Can You Use Any Charger With Any Mobile Phone, Notebook, Camera, or Tablet?
Every mobile phone, laptop, and tablet seem to come with their own charger. If you’re like me, you’ve probably compiled quite a few chargers over the years. So the question becomes: is it safe to use a charger with your phone, notebook, camera, or tablet that is not the original manufacturer’s charger which came with the device?
Kinds of Chargers
In this article, we will concentrate on three types of chargers: laptop chargers, micro USB chargers (these are used with telephones, tablet computers, and cameras), and Apple Lightning Connectors. While some devices have chargers using a slightly different head or charging cable, these are the most common.
Laptop chargers are fairly unique to the device they come with. However, there can be some generic chargers that boast the ability to be interchanged between notebooks. This always requires changing of the charger”head” and might not be the best charging amperage or voltage for your device.
Micro USBs are theoretically designed to be interchangeable, and are standard in most smartphones, Android devices, and tablets. Micro USB chargers typically have the same voltage, but may draw different amps. I will explain this further later and how to know if the charger is safe to use (based on its recorded amps and voltage).
For older devices using a 30-pin charge port, a connector can be used to control the Lightning Connector.
The Plugs Must Be The Same
For a charger for use on another device, it’s essential that the plug of the charger (the”head”) fit snugly to the charging port of the unit. Micro USBs are the same across the board as far as charging heads, whilst laptop chargers are often specific to both make and model. However, the plug fitting securely is just one part of the equation.
Determined by the power brick of the charger you will find a tag with the charger’s voltage (V) and amperage (A). For laptop chargers, this charging brick is often halfway down the charger and typically looks exactly like it sounds — a brick. For other types of chargers, like a smartphone charger, this information is usually found at the base of the charger, where it would meet up with the wall. For the device you are trying to control, the voltage and amperage required will be found on the battery that came with the device or on the manufacturer’s website.
Voltage is how much power the charger will draw in the apparatus, or just how much is being”pushed” into the device by the charger. A phone will usually pull up to approximately 5V, while a laptop can pull up to 25V. A charger must equal the voltage required by the device.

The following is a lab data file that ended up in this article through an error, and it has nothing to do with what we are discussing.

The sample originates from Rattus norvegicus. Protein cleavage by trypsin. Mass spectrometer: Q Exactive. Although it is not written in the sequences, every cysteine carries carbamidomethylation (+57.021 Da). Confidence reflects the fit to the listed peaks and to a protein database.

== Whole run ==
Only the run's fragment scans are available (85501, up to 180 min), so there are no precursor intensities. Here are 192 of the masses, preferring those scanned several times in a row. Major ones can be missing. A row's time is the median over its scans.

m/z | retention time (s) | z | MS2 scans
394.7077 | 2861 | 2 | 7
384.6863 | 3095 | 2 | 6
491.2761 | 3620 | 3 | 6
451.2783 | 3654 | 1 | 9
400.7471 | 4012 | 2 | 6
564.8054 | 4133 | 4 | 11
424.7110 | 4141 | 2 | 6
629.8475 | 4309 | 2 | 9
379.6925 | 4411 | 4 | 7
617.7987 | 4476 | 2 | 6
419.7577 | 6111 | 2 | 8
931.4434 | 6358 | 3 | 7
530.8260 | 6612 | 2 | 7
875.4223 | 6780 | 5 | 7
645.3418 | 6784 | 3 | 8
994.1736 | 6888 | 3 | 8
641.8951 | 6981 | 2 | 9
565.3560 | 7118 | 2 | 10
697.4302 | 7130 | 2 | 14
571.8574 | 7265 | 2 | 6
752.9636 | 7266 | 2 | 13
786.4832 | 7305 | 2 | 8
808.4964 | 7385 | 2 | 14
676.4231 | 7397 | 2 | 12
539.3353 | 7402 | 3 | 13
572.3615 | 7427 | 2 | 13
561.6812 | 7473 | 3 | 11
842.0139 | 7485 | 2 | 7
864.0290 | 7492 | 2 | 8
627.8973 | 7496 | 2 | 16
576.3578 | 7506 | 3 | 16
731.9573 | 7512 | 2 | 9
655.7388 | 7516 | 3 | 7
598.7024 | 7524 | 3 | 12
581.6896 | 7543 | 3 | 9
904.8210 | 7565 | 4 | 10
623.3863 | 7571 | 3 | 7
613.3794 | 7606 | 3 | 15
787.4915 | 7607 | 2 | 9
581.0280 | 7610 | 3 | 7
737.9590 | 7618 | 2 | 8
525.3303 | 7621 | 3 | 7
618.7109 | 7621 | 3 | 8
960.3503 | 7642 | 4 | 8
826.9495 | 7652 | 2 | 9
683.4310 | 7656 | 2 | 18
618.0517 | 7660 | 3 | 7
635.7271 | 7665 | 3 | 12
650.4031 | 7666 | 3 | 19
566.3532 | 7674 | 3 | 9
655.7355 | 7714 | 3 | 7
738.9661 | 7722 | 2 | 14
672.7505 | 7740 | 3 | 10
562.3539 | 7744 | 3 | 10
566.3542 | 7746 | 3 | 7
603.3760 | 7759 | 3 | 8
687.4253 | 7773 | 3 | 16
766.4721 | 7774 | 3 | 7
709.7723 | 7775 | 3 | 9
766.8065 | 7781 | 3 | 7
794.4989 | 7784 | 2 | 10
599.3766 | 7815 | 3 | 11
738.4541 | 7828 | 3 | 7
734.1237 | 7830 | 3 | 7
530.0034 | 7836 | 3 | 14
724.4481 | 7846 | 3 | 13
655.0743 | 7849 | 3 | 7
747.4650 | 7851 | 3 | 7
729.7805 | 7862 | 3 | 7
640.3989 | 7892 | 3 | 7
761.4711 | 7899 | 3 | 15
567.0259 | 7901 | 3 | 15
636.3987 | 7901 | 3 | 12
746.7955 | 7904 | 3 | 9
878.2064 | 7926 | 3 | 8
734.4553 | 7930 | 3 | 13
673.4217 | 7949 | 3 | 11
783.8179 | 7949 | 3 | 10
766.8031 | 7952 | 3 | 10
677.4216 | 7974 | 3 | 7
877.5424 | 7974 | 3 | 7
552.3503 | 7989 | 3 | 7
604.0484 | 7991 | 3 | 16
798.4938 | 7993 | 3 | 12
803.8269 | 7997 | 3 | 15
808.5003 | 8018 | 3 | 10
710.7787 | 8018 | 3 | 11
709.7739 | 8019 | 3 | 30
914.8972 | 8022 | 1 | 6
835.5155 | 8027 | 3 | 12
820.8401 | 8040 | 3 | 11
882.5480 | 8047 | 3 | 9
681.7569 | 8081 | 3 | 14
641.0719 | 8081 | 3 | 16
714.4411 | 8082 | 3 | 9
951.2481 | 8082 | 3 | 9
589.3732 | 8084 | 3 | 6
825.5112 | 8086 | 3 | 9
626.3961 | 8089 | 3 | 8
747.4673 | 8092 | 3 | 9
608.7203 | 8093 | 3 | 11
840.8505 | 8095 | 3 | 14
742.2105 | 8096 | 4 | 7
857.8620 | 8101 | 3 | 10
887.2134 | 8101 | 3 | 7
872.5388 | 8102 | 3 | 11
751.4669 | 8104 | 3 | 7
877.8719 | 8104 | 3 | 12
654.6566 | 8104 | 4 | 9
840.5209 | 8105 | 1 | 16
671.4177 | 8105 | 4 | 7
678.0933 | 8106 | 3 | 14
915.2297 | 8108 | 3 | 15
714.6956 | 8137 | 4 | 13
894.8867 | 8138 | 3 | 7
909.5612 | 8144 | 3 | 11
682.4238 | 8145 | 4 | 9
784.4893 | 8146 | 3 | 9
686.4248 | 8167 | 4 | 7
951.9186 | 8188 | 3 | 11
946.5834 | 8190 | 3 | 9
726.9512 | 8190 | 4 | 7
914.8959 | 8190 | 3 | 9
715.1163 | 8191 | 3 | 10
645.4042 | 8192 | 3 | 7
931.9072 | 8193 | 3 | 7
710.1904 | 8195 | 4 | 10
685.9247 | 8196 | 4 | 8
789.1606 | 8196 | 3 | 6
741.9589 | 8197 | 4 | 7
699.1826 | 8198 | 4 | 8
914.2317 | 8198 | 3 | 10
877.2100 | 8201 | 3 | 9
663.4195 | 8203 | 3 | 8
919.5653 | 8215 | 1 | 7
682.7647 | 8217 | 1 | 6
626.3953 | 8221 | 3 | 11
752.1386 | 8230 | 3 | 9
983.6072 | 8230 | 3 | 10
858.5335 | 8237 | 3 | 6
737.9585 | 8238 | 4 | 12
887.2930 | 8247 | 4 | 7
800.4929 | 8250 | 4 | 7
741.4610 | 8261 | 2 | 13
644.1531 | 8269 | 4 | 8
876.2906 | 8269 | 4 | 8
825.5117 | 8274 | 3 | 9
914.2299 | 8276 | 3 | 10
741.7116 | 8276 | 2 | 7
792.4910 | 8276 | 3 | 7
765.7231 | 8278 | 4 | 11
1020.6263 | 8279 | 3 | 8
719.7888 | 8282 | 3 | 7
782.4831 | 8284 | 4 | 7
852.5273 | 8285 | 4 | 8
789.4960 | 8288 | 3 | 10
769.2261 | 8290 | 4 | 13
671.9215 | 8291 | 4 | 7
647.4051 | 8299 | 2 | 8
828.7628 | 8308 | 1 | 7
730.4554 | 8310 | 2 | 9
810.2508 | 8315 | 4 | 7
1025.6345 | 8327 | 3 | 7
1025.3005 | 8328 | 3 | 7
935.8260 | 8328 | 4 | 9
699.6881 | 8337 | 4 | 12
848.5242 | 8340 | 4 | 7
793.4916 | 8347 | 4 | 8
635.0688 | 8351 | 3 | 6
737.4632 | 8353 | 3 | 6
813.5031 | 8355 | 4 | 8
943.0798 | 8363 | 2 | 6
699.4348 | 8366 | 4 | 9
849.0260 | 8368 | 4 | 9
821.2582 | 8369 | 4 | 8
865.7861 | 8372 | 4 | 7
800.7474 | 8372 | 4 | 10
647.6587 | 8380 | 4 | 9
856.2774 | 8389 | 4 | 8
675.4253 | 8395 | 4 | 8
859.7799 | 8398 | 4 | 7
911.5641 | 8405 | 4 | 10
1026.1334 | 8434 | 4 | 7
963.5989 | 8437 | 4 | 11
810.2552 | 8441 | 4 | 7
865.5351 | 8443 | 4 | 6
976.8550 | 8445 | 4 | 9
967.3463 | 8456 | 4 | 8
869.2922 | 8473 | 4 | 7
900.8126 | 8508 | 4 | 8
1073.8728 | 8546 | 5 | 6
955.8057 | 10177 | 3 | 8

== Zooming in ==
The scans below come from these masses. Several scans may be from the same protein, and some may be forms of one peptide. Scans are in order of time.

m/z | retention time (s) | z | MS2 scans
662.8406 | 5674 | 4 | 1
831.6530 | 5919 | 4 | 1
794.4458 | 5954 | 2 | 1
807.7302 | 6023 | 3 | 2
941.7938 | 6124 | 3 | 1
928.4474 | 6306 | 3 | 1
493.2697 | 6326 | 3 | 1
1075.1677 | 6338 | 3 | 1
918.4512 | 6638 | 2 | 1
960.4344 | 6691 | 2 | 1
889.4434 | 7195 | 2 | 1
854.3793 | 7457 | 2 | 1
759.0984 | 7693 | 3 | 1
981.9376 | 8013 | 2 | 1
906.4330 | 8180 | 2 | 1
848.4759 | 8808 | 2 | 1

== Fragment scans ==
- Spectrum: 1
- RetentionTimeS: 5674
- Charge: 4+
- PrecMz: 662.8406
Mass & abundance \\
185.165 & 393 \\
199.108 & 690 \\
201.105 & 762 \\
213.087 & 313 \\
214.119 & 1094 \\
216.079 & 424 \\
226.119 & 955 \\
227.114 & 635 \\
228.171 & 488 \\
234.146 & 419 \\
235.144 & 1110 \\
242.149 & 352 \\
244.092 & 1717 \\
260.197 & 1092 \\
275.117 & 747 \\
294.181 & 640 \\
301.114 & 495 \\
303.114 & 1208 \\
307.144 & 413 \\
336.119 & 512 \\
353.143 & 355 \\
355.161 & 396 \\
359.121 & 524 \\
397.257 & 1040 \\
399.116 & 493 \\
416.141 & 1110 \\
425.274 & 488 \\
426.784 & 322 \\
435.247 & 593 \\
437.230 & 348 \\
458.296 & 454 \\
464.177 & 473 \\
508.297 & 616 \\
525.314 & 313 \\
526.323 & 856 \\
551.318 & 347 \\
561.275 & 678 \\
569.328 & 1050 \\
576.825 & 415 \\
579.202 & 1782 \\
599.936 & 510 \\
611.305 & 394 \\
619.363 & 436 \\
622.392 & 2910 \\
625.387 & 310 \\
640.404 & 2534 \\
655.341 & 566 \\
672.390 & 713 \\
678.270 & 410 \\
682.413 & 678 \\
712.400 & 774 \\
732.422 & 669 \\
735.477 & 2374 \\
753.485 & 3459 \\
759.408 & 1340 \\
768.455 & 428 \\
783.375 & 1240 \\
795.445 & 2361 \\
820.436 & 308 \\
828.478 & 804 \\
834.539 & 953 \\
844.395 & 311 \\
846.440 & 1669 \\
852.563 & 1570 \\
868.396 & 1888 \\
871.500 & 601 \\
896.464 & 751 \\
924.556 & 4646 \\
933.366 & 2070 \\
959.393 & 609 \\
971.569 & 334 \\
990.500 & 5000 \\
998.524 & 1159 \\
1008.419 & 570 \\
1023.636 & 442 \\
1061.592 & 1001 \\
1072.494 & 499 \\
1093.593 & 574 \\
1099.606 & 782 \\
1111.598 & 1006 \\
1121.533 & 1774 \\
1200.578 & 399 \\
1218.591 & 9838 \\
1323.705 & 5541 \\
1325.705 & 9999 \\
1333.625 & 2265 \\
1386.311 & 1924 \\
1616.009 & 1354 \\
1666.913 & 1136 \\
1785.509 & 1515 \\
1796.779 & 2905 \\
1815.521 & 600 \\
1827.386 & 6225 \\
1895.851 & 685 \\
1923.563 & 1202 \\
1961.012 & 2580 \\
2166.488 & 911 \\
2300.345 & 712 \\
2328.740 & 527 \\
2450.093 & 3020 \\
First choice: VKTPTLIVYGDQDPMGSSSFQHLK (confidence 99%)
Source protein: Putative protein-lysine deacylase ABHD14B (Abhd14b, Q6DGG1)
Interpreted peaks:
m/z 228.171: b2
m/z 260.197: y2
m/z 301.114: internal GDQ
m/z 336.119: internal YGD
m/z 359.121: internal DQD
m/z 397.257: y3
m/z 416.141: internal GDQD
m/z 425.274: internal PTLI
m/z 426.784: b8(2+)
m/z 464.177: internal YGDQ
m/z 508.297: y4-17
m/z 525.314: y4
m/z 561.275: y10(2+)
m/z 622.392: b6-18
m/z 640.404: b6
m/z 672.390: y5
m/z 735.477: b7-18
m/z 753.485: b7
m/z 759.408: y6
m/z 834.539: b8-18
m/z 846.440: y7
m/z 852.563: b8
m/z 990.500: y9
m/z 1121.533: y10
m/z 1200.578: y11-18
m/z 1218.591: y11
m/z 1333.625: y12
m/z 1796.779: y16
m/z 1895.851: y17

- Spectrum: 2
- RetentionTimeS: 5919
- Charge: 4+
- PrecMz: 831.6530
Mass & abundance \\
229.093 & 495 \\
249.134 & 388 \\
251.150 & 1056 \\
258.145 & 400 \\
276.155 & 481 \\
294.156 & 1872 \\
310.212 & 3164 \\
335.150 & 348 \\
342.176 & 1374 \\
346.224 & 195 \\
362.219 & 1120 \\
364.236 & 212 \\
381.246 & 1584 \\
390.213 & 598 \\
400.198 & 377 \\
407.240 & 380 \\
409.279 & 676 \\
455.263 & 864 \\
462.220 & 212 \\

Amperage is how fast power is”pulled” to the device, or how much electricity is used by the device. The amount of volts won’t ever change, but the amount of amps that the system pulls may change depending on how hard the device is working. The number that you locate on the battery that came with your device are the max amount of amps that may be pulled by the device. The amount found on the charger is how many amps can be pulled simultaneously. To be able to swap chargers, the amp number on the charger must equal or exceed the amp number listed on the device’s battery. If a unit is paired with a charger that cannot support the amp requirement, it may burn out the power source and kill the apparatus.
So for those who have a modern USB device (smart phone, tablet, or camera) you can plug into a high-amperage USB port and enjoy quicker charging (so long as the voltage is equivalent ). *Site Note: if you have an older device, it might not work with USB interfaces that use the new Battery Charging Specification.
If The Micro USB Charger’s Voltage Is Not 5v…
Some devices may have their voltage listed using a plus/minus on it like this: 5v +- 5%. If this is true, you may use a charger rated at 4.75 to 5.25v because that rating is telling you is that the apparatus can take 5v minus 5% of 5v = 4.75 volts OR 5v plus 5% of 5v = 5.25 volts. So this means anything between 4.75 t0 5.25v is safe to use (as long as the amperage of the charger is equal to or greater than the device’s listed amperage).
An interesting thing to note is chargers provide a higher voltage than the batteries that they charge. That’s pretty much how they operate. There has to be a voltage differential to generate the necessary current flow in the proper way to charge the battery. If you look at your vehicle, it has a 12V battery, but typical alternators provide 13.8 to 14.4V charging voltage to the battery.
The issue with knockoffs, especially cheap knockoffs, is that they often don’t support the energy requirements of the apparatus, or are not built to keep a steady flow safely. Overall, it’s best to stay with the charger designed for the device you’re using.
Now You Understand How to Safely & Effectively Swap Chargers
I hope this article was able to help you. Now you know how to safely and efficiently use a charger that did not include your smart phone, laptop, camera, tablet, or other apparatus. Be sure you follow what we said and you should be good to go!